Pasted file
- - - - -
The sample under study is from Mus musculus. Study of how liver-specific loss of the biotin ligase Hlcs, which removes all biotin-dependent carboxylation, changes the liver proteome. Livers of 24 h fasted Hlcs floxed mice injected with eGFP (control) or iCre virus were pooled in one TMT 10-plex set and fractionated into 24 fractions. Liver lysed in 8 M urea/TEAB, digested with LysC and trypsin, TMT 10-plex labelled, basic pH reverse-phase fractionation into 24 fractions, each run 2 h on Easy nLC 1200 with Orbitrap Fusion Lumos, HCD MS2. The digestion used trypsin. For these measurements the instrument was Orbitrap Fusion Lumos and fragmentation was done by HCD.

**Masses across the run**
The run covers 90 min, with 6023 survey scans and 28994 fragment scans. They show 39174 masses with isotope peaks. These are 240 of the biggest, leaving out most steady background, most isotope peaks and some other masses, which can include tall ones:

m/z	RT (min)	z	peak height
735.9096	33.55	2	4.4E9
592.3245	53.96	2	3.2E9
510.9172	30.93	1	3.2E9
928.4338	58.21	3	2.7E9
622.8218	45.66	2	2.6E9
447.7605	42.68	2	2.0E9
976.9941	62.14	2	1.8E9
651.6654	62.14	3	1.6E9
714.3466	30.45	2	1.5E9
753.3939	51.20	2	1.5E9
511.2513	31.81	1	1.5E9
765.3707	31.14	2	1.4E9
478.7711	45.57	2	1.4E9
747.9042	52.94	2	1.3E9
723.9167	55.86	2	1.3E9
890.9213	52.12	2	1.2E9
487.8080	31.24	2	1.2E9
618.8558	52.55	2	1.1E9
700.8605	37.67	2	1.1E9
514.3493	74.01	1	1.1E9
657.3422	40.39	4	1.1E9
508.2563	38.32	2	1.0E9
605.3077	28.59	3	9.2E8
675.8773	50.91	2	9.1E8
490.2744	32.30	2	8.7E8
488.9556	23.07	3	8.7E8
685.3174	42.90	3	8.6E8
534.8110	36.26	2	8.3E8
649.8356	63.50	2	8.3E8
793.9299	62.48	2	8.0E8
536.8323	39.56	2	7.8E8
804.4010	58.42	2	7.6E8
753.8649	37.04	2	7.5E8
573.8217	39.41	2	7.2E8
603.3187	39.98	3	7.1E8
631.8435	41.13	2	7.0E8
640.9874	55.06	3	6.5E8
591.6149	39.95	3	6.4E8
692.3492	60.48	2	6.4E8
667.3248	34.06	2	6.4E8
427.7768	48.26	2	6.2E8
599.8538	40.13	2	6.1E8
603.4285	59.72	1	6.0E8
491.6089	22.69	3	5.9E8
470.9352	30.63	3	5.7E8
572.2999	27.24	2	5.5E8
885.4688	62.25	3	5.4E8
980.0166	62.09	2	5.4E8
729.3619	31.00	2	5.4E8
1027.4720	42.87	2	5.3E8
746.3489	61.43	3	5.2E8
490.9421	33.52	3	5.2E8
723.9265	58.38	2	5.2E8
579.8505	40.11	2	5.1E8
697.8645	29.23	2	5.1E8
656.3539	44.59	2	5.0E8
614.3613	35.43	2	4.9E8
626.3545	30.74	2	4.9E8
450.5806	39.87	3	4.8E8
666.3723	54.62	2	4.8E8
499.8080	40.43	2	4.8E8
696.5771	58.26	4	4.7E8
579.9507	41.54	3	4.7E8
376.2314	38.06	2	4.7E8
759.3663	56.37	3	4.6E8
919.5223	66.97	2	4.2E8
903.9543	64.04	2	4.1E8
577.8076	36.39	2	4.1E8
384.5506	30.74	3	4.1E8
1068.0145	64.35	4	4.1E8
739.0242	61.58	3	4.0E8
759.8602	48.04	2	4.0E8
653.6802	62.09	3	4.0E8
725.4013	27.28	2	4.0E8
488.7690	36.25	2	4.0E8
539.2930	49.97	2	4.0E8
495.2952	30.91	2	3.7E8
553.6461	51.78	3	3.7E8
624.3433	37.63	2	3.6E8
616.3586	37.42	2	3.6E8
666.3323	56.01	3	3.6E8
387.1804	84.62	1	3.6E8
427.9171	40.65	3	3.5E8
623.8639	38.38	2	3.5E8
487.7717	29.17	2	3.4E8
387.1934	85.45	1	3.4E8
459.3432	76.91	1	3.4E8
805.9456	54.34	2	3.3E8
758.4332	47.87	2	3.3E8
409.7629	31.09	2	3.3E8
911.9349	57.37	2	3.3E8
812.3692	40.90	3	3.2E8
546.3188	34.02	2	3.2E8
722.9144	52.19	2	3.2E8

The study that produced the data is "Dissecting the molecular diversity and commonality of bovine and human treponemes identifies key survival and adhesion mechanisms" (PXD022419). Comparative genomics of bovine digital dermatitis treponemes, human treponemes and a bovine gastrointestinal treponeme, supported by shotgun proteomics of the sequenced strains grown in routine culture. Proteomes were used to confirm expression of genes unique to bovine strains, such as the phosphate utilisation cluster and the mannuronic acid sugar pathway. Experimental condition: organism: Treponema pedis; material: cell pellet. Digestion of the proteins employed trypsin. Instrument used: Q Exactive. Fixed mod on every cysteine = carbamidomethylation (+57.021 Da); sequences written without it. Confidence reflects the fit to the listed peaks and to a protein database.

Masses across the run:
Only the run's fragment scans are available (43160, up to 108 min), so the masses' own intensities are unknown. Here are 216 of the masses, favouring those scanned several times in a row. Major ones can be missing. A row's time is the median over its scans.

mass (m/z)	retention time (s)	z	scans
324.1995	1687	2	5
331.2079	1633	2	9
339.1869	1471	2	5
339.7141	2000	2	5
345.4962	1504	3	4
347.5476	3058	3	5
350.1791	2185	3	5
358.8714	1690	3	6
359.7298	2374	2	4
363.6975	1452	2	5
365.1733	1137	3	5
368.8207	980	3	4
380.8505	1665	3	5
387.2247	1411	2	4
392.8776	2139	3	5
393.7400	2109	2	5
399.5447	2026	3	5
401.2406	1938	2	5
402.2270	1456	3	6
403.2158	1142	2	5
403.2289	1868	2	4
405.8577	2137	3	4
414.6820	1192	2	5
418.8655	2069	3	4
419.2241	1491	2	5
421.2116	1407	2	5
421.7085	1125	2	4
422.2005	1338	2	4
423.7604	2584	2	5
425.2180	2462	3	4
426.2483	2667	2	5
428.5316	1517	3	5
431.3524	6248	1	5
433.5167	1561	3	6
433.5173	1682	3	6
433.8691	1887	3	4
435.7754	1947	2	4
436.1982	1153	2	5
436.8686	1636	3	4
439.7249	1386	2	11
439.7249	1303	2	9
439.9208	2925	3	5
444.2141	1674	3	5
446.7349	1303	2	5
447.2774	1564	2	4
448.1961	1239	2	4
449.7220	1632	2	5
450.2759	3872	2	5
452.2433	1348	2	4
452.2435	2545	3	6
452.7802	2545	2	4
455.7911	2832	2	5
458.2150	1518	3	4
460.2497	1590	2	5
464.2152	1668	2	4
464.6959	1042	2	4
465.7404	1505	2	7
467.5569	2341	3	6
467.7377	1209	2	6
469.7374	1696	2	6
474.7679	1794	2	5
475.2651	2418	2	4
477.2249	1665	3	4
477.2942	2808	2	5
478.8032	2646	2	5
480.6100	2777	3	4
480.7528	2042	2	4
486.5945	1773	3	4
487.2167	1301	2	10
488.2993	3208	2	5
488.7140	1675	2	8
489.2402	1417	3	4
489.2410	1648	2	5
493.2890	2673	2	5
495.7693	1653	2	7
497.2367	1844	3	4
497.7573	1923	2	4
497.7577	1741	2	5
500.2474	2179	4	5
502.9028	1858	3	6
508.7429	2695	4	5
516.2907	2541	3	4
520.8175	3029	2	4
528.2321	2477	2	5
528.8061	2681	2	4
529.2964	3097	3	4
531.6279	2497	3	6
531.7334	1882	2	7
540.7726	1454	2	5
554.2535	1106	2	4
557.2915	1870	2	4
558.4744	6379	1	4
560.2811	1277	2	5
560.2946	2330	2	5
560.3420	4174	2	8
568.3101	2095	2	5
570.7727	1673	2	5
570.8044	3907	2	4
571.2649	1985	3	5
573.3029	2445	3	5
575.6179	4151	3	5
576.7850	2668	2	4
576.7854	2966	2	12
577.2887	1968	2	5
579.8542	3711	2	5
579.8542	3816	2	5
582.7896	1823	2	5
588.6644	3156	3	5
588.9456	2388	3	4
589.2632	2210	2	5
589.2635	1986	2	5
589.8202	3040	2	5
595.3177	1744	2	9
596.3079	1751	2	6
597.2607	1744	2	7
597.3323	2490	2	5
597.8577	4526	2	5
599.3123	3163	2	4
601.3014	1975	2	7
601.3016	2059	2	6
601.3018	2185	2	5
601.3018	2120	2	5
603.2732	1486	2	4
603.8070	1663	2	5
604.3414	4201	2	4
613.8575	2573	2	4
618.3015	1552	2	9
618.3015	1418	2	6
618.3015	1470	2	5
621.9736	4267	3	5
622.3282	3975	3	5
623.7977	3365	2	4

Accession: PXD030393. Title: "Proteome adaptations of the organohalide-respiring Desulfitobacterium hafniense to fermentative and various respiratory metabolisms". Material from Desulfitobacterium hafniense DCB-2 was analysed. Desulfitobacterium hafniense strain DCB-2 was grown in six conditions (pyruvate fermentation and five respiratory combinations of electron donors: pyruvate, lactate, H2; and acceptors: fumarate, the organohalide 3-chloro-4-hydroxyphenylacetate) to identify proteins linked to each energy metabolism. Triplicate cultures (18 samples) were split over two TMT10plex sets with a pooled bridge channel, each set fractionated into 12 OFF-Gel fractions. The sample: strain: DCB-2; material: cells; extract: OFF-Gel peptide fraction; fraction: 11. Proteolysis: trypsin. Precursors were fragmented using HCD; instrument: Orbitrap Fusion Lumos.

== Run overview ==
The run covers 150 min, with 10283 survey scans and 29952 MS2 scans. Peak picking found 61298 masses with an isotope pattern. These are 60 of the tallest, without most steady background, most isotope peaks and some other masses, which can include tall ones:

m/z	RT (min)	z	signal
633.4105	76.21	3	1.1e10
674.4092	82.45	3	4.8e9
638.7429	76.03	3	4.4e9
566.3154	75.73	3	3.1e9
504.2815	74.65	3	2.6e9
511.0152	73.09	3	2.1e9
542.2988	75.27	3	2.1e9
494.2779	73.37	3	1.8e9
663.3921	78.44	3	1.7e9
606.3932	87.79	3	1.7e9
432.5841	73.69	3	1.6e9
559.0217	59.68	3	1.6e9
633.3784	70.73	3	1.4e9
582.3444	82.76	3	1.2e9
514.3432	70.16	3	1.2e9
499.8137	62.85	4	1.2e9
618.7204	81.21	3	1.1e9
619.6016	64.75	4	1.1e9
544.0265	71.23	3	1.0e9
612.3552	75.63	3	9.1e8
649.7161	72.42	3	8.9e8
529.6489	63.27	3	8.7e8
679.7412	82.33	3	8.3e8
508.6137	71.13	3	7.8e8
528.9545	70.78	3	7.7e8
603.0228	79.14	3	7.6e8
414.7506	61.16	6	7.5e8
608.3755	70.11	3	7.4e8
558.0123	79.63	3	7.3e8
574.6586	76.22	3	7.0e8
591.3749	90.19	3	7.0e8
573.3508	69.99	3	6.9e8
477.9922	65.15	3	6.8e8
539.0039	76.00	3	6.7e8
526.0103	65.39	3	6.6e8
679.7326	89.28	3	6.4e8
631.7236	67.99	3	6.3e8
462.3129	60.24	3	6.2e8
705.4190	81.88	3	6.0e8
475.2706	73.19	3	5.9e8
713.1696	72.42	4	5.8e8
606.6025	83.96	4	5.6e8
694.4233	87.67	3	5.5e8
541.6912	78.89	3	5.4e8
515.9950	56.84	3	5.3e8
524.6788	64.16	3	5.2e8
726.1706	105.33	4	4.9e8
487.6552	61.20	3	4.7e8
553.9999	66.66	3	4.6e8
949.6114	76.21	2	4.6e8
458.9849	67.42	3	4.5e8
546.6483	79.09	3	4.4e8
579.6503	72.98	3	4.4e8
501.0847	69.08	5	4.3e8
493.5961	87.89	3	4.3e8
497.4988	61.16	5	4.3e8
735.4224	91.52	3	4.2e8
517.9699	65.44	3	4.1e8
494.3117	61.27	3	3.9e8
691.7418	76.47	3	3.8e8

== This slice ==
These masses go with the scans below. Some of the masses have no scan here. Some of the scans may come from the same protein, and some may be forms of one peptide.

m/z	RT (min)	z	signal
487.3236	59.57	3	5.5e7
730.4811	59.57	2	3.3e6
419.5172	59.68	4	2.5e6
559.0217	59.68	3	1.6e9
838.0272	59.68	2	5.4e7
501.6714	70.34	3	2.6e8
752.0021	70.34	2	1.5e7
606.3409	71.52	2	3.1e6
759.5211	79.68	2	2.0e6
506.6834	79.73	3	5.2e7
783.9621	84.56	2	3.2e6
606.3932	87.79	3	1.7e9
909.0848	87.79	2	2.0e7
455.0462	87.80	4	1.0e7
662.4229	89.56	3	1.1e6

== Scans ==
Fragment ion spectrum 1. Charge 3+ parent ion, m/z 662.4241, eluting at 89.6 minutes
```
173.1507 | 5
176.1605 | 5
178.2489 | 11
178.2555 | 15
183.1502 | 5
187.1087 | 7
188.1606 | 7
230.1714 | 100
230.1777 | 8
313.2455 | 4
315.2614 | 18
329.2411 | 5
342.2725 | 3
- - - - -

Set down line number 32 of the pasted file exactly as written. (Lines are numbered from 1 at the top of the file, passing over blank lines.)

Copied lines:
534.8110	36.26	2	8.3E8